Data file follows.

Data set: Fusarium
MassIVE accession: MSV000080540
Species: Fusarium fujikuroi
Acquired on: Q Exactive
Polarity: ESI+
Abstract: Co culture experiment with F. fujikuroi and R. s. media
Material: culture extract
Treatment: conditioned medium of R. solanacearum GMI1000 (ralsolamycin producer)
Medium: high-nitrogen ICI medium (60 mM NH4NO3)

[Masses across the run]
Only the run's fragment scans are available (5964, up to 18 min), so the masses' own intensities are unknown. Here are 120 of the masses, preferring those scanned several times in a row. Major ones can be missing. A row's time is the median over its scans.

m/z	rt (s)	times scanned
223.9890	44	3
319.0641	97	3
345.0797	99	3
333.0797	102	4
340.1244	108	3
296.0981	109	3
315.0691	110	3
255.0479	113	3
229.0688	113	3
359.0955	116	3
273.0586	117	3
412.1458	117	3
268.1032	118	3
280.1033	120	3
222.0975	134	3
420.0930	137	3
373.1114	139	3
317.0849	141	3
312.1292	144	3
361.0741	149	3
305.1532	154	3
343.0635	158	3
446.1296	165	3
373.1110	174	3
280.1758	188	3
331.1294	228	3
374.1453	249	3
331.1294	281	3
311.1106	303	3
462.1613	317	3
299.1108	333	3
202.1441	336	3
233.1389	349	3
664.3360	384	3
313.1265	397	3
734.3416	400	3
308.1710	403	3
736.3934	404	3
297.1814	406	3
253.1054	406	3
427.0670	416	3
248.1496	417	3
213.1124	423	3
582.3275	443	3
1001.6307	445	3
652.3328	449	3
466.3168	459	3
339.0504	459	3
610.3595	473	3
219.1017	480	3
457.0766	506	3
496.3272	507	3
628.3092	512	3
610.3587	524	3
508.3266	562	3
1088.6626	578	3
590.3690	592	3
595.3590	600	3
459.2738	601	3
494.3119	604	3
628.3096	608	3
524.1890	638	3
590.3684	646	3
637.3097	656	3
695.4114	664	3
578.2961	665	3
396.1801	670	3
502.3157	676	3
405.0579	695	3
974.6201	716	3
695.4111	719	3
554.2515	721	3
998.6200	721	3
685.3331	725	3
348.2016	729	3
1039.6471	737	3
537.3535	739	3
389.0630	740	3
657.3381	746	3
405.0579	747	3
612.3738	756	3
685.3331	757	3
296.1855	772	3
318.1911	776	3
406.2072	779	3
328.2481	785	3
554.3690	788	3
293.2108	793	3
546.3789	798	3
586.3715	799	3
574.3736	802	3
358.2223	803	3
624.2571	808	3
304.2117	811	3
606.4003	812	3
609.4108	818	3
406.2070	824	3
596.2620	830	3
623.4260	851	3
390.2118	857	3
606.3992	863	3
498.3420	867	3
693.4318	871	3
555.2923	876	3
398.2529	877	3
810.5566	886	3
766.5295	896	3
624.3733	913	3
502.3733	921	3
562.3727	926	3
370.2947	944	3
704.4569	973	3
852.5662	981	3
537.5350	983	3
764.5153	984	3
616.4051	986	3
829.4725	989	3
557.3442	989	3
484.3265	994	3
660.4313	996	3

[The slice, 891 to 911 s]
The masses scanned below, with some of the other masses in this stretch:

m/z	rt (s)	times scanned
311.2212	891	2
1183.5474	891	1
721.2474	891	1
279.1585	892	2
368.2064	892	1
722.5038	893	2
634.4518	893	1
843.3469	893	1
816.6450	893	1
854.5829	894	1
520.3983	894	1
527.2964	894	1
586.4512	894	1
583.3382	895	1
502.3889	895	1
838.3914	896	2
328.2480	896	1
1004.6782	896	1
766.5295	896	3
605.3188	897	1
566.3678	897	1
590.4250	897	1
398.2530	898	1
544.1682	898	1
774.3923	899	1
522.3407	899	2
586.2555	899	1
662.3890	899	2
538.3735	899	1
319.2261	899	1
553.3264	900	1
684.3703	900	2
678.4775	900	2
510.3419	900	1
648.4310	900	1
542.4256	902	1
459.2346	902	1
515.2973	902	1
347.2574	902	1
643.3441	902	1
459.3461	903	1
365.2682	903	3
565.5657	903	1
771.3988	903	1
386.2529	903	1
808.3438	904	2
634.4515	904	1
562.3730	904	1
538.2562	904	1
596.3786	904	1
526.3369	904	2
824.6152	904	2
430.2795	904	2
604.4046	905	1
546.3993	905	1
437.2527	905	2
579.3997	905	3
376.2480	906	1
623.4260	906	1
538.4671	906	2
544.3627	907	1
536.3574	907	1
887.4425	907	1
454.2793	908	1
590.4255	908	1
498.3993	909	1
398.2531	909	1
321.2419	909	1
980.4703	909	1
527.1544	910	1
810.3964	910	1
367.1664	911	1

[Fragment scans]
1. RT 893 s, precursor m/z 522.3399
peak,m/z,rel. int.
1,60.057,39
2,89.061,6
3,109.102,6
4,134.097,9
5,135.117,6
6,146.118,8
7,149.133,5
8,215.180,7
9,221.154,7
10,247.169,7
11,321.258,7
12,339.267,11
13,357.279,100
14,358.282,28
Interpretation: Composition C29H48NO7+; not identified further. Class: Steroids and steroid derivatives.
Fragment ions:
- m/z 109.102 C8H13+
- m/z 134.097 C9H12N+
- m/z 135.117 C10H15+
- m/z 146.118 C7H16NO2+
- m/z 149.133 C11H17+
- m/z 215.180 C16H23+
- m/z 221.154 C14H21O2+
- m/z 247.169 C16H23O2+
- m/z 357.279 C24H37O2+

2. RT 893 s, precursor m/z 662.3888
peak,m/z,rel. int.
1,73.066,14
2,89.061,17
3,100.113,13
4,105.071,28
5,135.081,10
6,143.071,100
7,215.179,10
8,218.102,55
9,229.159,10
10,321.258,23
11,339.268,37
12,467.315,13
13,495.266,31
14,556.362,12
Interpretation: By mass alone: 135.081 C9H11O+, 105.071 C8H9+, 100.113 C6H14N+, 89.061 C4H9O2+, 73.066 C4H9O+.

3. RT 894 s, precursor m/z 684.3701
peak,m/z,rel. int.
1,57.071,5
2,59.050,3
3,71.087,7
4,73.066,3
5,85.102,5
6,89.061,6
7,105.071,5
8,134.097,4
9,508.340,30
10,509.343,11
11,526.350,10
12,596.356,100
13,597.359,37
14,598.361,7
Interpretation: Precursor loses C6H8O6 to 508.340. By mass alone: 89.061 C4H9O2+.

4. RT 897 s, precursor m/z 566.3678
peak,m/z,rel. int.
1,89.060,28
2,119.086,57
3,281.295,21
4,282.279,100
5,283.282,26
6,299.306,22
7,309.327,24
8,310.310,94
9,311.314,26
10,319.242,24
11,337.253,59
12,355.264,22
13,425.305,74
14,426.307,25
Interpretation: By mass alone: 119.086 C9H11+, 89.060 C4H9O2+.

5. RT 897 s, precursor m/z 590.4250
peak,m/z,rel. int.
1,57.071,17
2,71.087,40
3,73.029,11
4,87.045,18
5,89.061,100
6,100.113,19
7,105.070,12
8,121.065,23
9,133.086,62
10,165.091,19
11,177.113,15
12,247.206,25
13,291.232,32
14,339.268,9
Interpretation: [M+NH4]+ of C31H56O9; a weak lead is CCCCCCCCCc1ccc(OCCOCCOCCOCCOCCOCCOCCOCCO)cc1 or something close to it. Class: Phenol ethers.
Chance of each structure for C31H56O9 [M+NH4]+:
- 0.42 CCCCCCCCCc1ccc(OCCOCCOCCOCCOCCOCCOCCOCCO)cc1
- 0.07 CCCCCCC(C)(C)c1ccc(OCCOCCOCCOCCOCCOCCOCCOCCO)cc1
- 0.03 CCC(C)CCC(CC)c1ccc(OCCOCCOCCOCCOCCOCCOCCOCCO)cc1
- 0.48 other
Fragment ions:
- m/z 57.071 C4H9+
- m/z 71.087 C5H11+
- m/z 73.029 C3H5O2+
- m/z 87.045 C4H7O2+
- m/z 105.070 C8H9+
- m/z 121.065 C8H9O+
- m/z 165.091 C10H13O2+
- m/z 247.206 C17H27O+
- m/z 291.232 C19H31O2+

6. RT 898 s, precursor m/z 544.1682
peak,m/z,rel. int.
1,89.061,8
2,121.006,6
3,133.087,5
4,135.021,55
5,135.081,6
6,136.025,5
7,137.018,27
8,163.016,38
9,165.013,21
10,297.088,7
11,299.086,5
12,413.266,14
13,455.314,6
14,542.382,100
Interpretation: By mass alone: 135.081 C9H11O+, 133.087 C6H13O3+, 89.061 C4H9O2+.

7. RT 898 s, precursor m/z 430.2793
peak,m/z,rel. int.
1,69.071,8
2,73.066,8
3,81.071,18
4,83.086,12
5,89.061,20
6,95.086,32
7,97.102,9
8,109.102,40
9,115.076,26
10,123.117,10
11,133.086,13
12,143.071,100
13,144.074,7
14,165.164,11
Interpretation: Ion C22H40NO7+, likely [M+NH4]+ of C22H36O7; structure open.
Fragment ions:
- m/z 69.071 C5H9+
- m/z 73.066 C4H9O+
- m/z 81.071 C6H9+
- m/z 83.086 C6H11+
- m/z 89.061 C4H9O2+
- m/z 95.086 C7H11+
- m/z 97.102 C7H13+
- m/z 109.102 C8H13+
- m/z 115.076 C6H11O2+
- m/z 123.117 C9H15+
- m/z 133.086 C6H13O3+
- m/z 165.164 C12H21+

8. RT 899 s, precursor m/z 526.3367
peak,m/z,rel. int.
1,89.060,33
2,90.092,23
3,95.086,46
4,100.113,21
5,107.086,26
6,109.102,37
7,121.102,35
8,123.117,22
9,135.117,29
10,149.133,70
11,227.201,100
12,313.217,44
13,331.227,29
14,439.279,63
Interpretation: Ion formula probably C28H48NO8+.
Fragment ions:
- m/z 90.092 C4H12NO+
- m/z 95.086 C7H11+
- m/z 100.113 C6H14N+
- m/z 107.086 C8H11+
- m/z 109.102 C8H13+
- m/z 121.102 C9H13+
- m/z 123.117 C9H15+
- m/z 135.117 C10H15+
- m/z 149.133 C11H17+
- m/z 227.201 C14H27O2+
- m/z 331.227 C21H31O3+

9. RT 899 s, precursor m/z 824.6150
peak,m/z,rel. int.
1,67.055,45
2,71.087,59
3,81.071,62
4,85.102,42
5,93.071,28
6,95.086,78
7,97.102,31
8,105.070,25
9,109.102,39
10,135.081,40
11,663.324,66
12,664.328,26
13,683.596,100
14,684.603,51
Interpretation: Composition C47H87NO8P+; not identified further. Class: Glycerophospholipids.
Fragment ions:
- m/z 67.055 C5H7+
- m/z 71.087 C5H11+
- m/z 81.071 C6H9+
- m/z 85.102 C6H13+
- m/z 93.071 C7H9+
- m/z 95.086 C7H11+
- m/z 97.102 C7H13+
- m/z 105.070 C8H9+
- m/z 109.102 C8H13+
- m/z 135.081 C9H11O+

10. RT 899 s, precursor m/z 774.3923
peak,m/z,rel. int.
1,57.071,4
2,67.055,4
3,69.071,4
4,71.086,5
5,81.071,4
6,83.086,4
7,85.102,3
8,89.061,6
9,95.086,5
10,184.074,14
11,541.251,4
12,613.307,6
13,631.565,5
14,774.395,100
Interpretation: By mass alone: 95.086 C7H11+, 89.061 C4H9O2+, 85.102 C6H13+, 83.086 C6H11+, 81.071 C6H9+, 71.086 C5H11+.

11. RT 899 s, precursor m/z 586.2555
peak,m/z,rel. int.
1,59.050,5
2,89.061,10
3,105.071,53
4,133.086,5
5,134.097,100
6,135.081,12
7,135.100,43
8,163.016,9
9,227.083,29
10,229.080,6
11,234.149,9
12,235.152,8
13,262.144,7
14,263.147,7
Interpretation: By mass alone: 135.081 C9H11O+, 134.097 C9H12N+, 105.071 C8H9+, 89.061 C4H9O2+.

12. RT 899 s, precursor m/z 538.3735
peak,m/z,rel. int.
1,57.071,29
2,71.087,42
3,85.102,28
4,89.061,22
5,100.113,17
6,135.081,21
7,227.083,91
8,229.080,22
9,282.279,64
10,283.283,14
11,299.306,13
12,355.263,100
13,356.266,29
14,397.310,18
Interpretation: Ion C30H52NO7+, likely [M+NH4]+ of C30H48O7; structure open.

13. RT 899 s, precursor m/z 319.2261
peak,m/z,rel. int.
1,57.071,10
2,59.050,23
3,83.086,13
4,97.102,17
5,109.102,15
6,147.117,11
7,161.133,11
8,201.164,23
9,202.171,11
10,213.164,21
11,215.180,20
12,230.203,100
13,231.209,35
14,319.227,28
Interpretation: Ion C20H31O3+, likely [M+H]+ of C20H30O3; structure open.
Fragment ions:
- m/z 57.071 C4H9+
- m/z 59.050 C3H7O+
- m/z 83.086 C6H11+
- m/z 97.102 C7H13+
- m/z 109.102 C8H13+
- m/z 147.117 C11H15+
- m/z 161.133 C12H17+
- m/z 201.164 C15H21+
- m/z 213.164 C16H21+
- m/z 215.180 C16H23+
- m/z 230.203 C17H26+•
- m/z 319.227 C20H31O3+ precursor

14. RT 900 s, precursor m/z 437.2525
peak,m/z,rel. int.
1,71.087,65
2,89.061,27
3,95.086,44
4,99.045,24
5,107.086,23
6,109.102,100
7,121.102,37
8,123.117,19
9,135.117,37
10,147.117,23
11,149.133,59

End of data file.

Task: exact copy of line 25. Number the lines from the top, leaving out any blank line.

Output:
268.1032	118	3